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Communication breakdown

The Chiefs are capable of inflicting damage and they did so against the Steelers, but the Steelers also made it too easy on the Chiefs.

"We knew they were a good football team but we made them better than maybe they were," defensive coordinator Keith Butler assessed. "Not that we had a bunch of 'M-Es' (mental errors) in the game but we did have some guys running free a couple times.

"You saw the guy go down the middle, that was lack of communication on the field. We gotta do a better job of that."

The reference was to Chiefs tight end Travis Kelce on what became a 25-yard touchdown reception, one of two scoring catches for Kelce in Kansas City's 42-37 victory last Sunday.

It's a problem the Steelers' defense will be working to solve beyond Monday night's game at Tampa Bay.

"It's not a quick fix," Butler maintained. "It's a long-term fix. I think you have to have them in a place where they're very confident in what they're doing.

"If they're not confident what they're doing, then they're going to be slower to react. If they're slower to react, then you're not going to play very good defense."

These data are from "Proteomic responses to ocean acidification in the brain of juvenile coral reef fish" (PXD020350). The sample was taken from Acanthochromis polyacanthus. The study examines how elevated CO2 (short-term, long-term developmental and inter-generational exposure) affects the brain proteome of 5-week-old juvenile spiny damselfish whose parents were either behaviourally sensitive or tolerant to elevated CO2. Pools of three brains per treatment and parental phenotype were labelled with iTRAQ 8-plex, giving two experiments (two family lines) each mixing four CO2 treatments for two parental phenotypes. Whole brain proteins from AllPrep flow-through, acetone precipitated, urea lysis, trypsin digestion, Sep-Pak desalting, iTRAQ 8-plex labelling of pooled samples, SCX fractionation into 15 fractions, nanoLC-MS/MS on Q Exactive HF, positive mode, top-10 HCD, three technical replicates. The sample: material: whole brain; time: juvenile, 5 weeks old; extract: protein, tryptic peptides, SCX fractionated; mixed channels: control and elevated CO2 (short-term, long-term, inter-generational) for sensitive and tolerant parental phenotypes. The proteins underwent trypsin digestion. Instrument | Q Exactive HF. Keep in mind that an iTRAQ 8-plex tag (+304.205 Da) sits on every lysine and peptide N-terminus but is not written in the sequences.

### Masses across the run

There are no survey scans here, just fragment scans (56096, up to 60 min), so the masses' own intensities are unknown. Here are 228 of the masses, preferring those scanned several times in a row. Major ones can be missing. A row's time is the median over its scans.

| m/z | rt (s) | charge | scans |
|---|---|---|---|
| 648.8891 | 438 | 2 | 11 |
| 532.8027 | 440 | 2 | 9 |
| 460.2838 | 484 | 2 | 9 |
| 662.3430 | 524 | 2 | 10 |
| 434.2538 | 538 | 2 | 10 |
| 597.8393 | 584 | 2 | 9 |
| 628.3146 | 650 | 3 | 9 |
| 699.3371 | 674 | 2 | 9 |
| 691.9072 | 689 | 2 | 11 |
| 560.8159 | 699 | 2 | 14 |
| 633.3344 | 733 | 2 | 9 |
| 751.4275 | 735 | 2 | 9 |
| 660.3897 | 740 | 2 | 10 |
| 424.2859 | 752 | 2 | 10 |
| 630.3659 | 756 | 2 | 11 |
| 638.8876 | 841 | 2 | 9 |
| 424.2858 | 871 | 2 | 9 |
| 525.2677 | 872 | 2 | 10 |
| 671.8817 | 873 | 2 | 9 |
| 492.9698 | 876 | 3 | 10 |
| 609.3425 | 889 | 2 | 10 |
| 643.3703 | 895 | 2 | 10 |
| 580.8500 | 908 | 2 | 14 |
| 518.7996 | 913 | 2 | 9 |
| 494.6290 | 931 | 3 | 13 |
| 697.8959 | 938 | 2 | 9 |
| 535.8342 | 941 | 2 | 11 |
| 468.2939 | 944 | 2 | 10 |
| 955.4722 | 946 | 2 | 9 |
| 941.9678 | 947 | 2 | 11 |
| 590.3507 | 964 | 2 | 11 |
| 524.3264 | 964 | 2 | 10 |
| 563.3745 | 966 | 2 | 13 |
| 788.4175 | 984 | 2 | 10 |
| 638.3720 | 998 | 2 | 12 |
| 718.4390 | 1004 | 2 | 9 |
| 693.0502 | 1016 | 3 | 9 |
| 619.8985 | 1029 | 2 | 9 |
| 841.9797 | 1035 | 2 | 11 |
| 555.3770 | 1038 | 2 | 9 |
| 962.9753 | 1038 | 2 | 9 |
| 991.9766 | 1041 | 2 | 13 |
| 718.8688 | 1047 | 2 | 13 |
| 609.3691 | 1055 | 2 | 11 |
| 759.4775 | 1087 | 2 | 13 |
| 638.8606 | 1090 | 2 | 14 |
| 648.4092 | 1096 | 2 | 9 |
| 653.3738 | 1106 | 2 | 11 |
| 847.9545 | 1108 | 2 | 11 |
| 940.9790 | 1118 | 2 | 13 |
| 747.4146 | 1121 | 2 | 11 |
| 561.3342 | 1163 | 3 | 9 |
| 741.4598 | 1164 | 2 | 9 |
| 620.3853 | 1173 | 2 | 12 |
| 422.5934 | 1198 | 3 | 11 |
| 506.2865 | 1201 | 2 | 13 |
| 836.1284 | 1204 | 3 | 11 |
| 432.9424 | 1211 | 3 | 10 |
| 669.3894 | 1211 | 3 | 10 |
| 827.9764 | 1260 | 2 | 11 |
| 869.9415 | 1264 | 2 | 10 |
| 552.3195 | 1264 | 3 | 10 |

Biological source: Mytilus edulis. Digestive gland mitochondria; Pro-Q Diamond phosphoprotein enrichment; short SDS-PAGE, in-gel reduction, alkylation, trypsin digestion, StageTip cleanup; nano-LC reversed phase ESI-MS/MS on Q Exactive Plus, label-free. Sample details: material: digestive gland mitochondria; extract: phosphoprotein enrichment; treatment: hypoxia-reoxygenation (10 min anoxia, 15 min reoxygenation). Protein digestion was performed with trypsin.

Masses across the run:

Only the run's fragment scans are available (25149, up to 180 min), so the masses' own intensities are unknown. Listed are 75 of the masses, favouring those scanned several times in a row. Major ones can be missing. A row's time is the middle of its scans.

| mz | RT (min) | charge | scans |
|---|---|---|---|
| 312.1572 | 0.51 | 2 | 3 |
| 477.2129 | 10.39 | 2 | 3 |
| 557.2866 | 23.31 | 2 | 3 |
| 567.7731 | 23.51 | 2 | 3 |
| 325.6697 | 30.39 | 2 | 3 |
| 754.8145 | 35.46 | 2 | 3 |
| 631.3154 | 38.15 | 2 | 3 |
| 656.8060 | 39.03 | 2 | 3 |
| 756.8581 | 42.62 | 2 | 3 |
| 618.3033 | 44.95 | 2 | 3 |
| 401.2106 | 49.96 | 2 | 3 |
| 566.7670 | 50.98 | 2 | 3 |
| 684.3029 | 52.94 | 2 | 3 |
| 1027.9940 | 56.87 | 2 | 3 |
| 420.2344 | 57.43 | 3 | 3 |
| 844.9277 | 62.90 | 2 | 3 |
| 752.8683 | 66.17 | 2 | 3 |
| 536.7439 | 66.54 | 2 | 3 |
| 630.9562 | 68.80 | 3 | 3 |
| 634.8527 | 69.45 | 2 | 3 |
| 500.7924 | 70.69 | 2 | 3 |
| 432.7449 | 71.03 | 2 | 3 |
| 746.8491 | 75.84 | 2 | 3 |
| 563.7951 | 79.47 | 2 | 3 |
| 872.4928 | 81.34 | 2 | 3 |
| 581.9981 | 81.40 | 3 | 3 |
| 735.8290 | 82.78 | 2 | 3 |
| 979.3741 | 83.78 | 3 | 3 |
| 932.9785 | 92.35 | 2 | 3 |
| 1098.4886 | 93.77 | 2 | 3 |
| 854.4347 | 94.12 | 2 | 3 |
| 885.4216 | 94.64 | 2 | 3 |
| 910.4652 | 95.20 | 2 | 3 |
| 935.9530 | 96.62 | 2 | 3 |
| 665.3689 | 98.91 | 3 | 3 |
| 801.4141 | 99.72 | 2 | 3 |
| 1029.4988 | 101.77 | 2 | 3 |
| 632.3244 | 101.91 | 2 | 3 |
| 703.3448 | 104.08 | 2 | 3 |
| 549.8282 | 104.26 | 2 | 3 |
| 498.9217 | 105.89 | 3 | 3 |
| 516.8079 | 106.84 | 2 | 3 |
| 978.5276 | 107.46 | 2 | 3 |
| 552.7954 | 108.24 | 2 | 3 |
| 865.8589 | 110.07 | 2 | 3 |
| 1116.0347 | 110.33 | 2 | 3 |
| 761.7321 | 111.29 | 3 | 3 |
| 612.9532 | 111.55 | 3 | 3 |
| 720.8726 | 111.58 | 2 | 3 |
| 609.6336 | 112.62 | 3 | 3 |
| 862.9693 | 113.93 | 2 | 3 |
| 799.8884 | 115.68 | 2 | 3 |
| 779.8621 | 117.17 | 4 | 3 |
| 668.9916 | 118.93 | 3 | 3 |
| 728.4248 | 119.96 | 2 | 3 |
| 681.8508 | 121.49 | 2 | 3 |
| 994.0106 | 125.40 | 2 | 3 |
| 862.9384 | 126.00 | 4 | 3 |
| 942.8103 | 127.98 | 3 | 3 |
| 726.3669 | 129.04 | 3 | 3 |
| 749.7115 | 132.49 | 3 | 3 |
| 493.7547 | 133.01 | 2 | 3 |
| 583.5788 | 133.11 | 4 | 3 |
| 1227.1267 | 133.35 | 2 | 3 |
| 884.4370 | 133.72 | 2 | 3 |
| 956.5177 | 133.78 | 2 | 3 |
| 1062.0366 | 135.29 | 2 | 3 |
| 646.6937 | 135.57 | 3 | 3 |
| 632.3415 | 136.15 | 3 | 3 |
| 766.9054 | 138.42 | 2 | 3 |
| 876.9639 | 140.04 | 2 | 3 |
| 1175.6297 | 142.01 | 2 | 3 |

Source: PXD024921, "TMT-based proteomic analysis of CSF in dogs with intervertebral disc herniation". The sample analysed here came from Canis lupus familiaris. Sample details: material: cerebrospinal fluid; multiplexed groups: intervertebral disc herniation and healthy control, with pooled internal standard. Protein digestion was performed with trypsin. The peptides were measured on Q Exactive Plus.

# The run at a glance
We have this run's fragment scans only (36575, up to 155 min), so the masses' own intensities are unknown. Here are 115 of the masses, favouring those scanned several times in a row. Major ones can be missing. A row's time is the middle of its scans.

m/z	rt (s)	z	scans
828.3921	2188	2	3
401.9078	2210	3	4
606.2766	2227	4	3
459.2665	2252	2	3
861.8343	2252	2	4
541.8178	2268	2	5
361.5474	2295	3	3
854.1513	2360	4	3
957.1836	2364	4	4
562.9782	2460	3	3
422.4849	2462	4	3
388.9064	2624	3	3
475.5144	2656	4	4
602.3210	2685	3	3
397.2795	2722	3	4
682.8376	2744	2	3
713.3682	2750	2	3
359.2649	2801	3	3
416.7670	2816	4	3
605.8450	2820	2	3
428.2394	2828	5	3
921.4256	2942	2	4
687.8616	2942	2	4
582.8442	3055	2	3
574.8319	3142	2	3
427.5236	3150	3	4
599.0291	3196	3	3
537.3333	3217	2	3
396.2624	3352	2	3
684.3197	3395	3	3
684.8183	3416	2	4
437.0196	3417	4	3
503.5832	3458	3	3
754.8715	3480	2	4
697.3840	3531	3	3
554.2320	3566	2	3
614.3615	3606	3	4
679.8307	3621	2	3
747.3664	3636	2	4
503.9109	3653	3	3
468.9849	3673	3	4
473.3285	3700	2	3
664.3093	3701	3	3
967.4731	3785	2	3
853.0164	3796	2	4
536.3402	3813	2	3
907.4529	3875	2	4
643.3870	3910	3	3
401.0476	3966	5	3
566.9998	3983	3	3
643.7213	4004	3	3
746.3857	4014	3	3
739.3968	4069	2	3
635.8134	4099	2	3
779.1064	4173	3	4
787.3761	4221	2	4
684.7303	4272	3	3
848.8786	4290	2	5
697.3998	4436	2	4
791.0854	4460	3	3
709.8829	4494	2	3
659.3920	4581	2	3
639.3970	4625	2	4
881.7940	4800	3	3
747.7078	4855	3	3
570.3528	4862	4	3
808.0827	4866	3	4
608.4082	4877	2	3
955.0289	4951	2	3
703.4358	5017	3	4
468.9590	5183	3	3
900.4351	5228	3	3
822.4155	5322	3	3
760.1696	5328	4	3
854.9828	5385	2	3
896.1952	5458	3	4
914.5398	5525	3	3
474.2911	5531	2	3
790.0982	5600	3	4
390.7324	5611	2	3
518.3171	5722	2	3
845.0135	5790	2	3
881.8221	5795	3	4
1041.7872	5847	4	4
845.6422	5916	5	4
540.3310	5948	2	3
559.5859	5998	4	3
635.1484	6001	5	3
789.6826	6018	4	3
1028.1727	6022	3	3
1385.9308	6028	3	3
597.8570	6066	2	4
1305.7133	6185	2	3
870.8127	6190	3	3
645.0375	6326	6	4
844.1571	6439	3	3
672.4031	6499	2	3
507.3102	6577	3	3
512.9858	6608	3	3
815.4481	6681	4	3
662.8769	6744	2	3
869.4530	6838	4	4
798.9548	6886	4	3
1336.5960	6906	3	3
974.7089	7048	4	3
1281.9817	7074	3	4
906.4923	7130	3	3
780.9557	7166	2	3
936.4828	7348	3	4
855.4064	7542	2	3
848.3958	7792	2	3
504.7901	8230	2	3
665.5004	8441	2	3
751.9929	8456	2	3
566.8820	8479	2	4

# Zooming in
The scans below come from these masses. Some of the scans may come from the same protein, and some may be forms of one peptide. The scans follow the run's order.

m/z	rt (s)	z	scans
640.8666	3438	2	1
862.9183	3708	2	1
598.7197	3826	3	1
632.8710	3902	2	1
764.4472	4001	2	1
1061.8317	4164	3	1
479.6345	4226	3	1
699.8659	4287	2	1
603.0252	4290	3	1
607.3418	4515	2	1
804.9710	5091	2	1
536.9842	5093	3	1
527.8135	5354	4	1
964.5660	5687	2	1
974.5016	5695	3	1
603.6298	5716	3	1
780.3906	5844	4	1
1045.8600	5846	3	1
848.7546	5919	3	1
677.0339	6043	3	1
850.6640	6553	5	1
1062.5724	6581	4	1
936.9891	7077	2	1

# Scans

Communication had been much less of an issue in the regular-season opener, a 21-21 tie on Sept. 9 at Cleveland.

The Browns were held to 150 yards passing, amassed 327 total net yards and scored three touchdowns, one on a one-play drive that started at the Steelers' 1-yard line following a fumble by running back James Conner.

The Chiefs scored three touchdowns before the first quarter had ended at Heinz Field, including one on a two-play, 10-yard drive that followed a 48-yard punt return. Kansas City ended up with 322 passing yards, 449 total net yards and passed for six TDs.

"Some days it's ironed out, some days it isn't," Butler said. "Some days you're communicating the same things and sometimes you're not."

The variables included opponents, how the Steelers are being attacked and how they're lining up based on situation, scheme and availability.

The answer has to start with individual and collective trust.

"They hit a play on us here and there and then we'll try to over-compensate instead of doing our job and counting on each other to be where we should be," Butler said. "We weren't.

"We have a quarterback (a defensive signal-caller, inside linebacker Vince Williams) on the team. We all have to play what he's playing. Even if he's wrong, we all gotta be wrong. We'll all be right if we do that. It makes sense to our guys, if they're all playing the same defense we're good."

That necessary trust and cohesion can be achieved through a thorough understanding of what it is the defense is trying to accomplish and how.

Butler is holding the defensive staff accountable for that as well as the players.

"We have to do a better job as coaches of teaching our guys the little idiosyncrasies of the defenses, in other words the details of the defense," he said. "We have to do a better job of coaching that."